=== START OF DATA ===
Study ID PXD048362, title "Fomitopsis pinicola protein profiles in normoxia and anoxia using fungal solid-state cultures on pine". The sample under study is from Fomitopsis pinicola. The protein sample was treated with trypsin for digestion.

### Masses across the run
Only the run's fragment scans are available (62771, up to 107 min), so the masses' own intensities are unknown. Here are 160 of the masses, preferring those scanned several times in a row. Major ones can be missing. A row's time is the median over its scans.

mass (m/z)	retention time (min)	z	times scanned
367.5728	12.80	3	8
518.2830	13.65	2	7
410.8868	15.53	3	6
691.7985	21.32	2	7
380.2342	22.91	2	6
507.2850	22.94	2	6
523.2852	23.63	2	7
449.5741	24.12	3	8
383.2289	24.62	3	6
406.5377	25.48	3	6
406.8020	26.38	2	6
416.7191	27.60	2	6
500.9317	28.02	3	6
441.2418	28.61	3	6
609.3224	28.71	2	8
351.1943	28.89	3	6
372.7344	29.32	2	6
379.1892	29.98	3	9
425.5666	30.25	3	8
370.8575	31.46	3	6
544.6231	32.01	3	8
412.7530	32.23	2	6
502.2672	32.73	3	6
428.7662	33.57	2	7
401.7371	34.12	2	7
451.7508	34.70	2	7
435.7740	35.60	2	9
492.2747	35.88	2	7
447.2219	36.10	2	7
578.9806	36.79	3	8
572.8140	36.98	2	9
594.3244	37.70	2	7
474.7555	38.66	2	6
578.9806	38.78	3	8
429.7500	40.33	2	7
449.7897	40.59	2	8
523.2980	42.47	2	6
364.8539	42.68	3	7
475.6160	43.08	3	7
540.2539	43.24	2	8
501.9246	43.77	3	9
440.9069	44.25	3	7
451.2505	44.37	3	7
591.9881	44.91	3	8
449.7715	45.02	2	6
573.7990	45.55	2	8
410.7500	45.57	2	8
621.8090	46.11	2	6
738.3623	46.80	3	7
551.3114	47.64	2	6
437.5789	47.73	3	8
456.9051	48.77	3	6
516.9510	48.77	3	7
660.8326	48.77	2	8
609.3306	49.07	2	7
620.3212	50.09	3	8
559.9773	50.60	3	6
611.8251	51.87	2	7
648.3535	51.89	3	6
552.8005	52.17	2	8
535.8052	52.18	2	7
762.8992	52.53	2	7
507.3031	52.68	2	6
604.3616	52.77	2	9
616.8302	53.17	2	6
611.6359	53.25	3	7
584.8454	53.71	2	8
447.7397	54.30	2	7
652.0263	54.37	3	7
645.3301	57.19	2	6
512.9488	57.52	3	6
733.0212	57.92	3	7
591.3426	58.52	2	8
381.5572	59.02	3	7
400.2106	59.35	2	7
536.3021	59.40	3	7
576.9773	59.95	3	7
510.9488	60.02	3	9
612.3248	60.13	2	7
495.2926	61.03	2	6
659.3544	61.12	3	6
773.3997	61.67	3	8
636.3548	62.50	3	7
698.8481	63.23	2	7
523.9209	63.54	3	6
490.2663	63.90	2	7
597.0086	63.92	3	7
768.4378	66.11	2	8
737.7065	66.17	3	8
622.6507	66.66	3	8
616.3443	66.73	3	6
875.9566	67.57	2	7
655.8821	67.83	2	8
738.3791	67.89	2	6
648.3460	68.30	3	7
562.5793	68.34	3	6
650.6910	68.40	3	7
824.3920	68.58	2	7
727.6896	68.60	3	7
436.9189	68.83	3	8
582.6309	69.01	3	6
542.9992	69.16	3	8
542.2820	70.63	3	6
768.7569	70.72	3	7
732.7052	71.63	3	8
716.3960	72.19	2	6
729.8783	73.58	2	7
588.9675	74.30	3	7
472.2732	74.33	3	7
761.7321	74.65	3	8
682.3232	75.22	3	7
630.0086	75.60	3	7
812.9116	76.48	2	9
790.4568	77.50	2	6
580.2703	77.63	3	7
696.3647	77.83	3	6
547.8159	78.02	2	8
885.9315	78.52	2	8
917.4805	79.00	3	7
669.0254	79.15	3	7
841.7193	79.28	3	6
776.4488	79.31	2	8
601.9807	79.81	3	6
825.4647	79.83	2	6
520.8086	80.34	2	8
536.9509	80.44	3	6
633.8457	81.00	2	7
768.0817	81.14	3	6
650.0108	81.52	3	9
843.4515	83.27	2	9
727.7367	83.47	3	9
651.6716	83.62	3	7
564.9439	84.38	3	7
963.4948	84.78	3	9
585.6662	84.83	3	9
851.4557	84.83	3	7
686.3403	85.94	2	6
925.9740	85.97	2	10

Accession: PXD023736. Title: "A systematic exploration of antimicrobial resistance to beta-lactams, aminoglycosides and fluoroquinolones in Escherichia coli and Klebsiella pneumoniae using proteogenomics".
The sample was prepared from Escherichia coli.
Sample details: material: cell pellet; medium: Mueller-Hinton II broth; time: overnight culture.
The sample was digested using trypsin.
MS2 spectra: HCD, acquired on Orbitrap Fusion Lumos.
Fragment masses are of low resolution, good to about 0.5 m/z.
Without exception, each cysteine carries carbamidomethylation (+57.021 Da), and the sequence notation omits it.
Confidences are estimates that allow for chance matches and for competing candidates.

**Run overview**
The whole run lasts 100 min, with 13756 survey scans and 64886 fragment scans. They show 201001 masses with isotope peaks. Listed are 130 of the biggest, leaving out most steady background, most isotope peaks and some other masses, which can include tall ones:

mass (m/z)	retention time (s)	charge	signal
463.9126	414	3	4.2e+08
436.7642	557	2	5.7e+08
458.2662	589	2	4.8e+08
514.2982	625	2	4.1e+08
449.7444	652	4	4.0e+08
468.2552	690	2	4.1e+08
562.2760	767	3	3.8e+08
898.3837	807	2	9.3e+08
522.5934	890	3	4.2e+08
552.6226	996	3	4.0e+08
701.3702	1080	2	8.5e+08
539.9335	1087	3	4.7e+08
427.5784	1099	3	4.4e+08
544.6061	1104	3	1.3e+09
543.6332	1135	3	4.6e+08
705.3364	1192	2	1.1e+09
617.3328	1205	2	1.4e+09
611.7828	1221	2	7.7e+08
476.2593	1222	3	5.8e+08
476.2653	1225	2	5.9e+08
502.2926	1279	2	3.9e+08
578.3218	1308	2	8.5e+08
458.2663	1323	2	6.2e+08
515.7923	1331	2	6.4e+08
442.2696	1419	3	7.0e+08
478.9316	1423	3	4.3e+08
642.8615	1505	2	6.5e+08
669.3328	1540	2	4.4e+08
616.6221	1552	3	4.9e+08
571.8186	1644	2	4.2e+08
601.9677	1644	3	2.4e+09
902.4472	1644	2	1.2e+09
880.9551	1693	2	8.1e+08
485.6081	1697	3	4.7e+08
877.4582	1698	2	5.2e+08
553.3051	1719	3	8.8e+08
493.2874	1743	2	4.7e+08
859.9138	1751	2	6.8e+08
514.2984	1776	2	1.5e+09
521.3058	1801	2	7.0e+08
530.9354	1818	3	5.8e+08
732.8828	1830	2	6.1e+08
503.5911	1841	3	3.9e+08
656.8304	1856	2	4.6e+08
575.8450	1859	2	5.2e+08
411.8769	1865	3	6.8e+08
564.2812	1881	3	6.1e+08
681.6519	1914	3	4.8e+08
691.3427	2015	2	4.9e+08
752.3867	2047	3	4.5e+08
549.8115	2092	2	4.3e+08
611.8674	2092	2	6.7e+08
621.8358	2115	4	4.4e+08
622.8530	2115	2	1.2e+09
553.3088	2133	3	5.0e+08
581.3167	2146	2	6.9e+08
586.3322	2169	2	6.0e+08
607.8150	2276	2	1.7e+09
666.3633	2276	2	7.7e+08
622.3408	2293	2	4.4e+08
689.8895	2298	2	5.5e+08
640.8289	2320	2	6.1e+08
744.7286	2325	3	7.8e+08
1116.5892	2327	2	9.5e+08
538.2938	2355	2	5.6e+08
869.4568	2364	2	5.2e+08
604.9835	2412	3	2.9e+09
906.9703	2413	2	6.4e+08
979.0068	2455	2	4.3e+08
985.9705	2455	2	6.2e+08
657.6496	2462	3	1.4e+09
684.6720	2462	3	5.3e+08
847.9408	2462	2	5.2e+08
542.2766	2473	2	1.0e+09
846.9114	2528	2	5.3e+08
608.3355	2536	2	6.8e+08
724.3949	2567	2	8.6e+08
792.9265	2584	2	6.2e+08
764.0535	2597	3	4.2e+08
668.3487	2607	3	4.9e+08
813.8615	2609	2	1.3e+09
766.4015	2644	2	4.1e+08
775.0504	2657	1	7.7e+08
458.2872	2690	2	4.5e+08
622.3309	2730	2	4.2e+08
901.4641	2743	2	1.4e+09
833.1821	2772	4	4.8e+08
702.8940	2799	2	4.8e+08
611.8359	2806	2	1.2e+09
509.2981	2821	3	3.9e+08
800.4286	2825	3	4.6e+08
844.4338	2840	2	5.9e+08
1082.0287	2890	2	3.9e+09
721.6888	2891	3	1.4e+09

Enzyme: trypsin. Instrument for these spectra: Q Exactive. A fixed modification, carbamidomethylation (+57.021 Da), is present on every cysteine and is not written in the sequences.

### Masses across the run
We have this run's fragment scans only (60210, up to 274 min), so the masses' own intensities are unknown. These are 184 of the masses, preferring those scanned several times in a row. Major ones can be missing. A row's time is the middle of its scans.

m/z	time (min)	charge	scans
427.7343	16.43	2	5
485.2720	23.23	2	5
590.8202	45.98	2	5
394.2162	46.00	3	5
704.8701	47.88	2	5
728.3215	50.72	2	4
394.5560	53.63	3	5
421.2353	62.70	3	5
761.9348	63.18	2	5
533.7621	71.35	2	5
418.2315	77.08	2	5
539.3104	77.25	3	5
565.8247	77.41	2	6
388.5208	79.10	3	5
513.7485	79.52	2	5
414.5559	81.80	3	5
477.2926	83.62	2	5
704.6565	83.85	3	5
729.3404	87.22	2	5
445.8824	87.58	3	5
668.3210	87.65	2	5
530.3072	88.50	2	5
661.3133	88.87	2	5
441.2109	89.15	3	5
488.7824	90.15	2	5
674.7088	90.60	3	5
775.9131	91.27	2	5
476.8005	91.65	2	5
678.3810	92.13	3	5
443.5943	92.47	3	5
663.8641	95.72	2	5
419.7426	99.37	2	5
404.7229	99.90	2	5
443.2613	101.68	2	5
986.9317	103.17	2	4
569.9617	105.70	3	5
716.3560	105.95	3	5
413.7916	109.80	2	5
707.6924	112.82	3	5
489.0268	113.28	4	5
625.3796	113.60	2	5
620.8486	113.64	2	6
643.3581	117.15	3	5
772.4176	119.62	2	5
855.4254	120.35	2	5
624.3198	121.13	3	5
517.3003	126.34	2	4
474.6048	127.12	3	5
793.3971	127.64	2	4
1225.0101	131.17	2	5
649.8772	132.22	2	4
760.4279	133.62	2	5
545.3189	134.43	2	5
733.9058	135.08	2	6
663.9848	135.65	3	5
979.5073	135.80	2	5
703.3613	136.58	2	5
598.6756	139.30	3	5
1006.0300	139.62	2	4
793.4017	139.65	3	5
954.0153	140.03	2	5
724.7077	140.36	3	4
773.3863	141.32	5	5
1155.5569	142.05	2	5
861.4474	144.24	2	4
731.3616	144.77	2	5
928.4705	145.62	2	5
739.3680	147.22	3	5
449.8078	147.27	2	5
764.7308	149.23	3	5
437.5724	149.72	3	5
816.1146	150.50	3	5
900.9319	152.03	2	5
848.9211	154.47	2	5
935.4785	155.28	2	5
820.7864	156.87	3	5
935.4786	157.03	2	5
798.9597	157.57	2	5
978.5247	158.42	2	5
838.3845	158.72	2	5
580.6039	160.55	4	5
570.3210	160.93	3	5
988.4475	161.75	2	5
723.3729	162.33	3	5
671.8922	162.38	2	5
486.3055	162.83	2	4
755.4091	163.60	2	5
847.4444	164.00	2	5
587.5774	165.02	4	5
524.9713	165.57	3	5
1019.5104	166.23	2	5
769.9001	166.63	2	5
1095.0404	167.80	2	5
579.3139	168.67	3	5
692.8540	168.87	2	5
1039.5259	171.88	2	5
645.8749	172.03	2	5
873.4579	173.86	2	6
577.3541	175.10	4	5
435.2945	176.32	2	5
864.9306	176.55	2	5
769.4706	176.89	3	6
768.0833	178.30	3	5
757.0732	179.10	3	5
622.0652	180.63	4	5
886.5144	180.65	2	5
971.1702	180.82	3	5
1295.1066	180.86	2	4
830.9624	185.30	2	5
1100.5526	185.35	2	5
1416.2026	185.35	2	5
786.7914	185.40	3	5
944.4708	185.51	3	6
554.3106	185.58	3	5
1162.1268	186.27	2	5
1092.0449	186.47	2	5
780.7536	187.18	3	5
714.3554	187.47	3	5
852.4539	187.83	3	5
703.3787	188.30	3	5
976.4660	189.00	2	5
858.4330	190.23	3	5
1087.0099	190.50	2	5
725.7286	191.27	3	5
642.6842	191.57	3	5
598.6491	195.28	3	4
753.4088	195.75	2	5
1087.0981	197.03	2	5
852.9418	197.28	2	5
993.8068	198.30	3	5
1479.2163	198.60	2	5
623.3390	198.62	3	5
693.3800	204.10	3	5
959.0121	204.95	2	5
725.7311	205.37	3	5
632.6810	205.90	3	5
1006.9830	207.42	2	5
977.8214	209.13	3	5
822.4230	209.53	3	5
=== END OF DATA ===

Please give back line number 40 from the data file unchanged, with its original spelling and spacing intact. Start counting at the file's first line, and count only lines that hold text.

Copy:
449.7897	40.59	2	8